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Breaking Down Sports Betting Markets: 4 Tips to Know


The concept of a “market” exists all around us. Nearly every good or service, from housing to produce, has its own prices that change fluidly based on supply, demand, and a number of other factors.

In addition to more conventional markets, sports betting has its very own market as well. Because there isn’t necessarily an exchange of goods when it comes to sports betting, understanding how it works can require a little more insight.

So, in this article, I’ll explain what the betting market is, how its prices get set, whether or not the market is efficient, and if it can help you become a more successful bettor.

1 – What Is It?

You’re probably familiar with the idea of the “housing market,” you’re unquestionably familiar with the “stock market,” so understanding the betting market means applying the same rules to gambling as are applied to these more traditional industries.

When you go to place a bet on a sporting event, it might not like feel like a transaction, as you aren’t walking away with anything. However, you are purchasing a chance to win money by accurately predicting what the future holds. If you think this sounds exactly like the philosophy that investors take when buying and selling stocks, then you’re absolutely right.

It’s important to recognize that although you pay the sportsbook when you lose, you’re not actually going against them from a financial perspective. The betting system is designed so that losing money takes care of paying out winners and the house keeps the vig (or juice).

For Example:

If three people bet $100 on the Patriots at -3 (-110) and three people bet $100 on their opponent the Dolphins at +3 (-110), a total of $600 is “in the market.” If the Patriots cover, those who bet on them will win back 90% of the initial bet (due to the -110), meaning each bettor wins $90.91. Obviously, the Dolphins bettors lose all of their $100.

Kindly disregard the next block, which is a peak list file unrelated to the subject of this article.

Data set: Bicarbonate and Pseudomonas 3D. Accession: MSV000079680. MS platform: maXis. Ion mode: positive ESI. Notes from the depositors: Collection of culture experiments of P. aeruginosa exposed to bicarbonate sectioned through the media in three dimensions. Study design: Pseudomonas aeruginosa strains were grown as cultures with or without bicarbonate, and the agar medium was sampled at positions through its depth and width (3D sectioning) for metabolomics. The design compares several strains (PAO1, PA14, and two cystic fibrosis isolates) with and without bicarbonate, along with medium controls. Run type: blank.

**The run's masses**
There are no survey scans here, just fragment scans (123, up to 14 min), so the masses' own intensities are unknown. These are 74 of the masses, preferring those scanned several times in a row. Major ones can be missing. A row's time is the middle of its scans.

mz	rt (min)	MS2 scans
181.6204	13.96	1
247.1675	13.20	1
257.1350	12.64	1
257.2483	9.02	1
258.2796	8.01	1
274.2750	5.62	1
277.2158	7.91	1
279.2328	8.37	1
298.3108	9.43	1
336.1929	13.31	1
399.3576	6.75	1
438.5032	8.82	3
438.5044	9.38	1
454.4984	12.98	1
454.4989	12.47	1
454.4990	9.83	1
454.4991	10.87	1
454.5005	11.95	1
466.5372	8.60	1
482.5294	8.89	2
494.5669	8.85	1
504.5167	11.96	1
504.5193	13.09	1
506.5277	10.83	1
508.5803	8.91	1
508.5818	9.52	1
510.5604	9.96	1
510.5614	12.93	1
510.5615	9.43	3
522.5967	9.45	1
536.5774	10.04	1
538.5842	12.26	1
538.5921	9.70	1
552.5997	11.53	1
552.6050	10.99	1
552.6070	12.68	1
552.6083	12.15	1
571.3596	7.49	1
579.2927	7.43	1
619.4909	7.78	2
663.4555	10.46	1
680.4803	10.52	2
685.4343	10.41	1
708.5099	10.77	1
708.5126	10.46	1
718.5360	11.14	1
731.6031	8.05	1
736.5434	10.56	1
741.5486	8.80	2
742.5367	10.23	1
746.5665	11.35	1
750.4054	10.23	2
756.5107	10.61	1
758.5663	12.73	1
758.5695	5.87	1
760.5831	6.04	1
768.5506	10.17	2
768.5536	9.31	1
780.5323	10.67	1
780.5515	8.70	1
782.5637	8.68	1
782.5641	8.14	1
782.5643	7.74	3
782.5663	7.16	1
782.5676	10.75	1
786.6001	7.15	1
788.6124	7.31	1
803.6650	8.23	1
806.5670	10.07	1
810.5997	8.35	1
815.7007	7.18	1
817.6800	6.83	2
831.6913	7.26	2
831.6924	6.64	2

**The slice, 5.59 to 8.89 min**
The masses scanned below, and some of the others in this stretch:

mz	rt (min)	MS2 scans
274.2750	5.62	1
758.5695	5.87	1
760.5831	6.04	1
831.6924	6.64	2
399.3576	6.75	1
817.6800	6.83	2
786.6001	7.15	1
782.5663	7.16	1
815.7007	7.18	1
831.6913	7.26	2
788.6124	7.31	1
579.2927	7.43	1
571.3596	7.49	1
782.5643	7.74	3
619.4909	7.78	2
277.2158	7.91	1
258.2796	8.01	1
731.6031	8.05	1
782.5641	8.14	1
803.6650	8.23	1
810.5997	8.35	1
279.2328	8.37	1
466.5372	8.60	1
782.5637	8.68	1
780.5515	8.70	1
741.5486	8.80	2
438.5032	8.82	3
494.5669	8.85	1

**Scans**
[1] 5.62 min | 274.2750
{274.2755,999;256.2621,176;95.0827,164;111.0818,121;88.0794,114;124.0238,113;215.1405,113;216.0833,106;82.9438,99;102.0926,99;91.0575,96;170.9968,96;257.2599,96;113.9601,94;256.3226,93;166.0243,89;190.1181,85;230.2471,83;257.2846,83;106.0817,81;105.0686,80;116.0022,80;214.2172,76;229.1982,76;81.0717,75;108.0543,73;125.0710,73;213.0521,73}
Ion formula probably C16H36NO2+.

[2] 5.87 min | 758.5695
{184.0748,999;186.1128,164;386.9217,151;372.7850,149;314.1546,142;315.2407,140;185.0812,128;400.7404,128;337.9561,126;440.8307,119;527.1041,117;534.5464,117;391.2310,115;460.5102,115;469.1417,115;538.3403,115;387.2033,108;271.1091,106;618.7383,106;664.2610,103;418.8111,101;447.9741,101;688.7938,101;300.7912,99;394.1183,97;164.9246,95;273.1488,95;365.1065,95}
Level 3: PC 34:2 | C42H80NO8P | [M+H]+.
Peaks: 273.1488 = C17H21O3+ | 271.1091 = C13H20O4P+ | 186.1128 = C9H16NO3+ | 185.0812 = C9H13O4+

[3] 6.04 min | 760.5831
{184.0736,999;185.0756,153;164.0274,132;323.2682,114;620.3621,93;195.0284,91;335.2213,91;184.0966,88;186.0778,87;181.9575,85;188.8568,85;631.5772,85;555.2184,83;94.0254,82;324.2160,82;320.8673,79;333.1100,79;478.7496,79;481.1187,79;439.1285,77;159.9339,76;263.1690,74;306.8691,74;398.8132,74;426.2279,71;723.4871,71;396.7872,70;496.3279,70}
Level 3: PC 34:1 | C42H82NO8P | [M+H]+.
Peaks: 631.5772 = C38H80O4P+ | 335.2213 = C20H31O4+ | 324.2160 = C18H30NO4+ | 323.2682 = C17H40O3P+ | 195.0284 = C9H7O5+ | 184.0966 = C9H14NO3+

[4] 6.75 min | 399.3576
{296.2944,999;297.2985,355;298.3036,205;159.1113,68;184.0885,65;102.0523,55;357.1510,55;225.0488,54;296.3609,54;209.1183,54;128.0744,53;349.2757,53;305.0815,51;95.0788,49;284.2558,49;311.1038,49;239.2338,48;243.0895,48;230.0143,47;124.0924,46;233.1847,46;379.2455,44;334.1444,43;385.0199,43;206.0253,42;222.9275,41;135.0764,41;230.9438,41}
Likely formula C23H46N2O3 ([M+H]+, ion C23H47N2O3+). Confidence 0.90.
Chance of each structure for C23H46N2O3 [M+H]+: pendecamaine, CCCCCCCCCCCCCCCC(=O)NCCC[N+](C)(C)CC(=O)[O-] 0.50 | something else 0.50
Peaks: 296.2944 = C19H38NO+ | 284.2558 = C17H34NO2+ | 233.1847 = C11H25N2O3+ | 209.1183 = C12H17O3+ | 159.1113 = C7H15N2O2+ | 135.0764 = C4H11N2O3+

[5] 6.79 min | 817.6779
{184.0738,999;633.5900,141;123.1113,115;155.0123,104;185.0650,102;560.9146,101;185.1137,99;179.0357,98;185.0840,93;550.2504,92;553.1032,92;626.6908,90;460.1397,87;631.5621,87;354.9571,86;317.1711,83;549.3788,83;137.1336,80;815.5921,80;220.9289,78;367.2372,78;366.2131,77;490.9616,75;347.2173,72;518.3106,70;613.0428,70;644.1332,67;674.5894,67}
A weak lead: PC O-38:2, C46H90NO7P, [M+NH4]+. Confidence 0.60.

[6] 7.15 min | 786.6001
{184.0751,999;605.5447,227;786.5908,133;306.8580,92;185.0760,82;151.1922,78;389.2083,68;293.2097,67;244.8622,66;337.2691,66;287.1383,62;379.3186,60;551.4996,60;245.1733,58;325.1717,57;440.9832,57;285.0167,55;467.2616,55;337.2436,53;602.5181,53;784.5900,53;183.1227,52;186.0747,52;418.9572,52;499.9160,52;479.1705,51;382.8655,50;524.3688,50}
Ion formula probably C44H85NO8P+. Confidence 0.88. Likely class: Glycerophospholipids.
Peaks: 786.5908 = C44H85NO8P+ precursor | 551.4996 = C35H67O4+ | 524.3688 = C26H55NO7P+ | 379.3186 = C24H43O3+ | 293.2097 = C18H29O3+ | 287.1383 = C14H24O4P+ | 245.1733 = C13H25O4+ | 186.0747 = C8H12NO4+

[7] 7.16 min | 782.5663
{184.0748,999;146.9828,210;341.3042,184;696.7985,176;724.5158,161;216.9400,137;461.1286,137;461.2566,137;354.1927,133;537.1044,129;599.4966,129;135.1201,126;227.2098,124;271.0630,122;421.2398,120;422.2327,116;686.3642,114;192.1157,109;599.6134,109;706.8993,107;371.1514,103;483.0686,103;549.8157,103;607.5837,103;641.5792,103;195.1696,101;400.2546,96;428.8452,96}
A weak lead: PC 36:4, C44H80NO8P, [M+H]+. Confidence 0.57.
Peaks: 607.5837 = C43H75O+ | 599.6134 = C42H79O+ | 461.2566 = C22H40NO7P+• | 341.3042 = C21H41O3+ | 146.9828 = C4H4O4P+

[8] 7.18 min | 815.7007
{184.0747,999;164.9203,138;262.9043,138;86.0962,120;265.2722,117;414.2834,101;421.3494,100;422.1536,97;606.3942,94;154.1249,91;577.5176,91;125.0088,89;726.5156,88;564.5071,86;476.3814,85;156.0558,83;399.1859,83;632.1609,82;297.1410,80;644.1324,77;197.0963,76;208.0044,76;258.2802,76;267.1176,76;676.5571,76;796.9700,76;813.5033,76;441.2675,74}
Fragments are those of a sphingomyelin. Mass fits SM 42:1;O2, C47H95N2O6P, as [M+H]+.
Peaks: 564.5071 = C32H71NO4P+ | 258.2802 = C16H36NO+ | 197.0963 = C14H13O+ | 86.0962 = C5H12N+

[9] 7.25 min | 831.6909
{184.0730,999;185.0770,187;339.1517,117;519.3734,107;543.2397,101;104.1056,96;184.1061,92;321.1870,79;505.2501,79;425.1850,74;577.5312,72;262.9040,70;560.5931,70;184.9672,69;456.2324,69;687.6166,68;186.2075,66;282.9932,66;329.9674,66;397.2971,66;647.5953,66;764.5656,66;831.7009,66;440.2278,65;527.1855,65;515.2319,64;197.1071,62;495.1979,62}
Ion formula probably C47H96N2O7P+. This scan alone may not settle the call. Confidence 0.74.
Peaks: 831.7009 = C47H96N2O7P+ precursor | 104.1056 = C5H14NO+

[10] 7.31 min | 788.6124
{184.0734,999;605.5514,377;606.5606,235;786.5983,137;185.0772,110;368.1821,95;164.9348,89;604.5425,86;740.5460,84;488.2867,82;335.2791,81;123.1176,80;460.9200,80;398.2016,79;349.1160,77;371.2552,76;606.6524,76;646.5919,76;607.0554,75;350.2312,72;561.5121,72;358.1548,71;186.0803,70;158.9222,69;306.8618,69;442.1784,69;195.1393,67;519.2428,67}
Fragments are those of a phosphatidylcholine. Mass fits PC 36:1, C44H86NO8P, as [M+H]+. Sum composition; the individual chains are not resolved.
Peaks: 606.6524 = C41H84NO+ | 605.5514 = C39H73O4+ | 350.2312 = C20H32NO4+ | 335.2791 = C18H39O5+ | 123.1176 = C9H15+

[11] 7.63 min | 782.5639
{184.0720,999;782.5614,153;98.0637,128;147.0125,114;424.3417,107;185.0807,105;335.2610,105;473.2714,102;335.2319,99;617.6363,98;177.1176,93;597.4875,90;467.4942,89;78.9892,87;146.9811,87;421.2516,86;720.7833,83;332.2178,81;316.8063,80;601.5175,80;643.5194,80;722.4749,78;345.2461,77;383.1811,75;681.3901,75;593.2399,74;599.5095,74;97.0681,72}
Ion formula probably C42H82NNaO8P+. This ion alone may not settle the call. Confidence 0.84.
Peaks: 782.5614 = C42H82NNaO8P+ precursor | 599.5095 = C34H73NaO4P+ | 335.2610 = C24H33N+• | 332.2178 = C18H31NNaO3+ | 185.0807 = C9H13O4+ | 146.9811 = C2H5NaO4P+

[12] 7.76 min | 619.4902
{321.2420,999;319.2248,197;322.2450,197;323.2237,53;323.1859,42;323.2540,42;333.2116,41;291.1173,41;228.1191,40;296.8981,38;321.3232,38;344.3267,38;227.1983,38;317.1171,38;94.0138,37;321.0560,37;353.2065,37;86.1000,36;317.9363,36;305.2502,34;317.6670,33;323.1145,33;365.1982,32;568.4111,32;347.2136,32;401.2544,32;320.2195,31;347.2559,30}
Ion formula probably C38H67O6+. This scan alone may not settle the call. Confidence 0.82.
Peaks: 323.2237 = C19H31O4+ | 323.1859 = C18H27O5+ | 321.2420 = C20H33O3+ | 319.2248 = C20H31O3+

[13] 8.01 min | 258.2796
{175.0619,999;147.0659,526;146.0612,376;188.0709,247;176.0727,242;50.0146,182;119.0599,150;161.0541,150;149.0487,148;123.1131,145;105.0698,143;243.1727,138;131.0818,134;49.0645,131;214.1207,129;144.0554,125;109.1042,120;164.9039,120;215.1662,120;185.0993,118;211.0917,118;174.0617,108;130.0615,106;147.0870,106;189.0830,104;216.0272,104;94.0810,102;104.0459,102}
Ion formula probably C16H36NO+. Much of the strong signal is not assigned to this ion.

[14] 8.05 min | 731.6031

In the example above, out of that $600 that was initially in the market, the sportsbook will end up keeping roughly $28. That might not seem like a significant percentage or overall amount of money, but it’s important to remember that the cost to the sportsbook is almost nothing to facilitate the transaction.

What I’ve explained is how betting markets work in an ideal situation from the sportsbook’s perspective. If there is too much money on one side or the other, not 50% of the money on each team, the sportsbook has a much higher risk of losing money.

Sure, any casino or sportsbook would love to see 80% of the action on a certain game go toward the team that fails to cover, but when the money is unevenly distributed, risk increases significantly. Having roughly half the money on either side is fully sustainable, whereas unevenly distributed action creates the potential for volatility.

In the end, bettors should know that they aren’t trying to beat the house. If there is an opponent, it’s simply those bettors who are on the other side of your bets.

2 – Betting Markets vs. Oddsmakers

If you’re “in the game,” so to speak, it’s likely that you’re regularly exposed to the terms “oddsmakers.” While most are familiar with the term, it’s often used incorrectly.

The eventual numbers regarding spreads or moneylines (a.k.a. “the odds”) typically aren’t those that oddsmakers have come up with in the first place. Essentially, oddsmakers can be looked at as the people who put together what’s often referred to as the “opening lines,” but then the betting markets take over.

Once a sportsbook pushes out its opening odds and money starts coming in, the line movement that will inevitably occur is now determined by the “betting markets.” If you’re surprised about the opening odds, your surprise should be directed toward the oddsmakers. If you’re surprised about the closing odds, you might question the betting markets.

Now, if you’re a bettor, there is much information to be gained by observing this movement of the odds, especially if you’re able to see what’s causing it.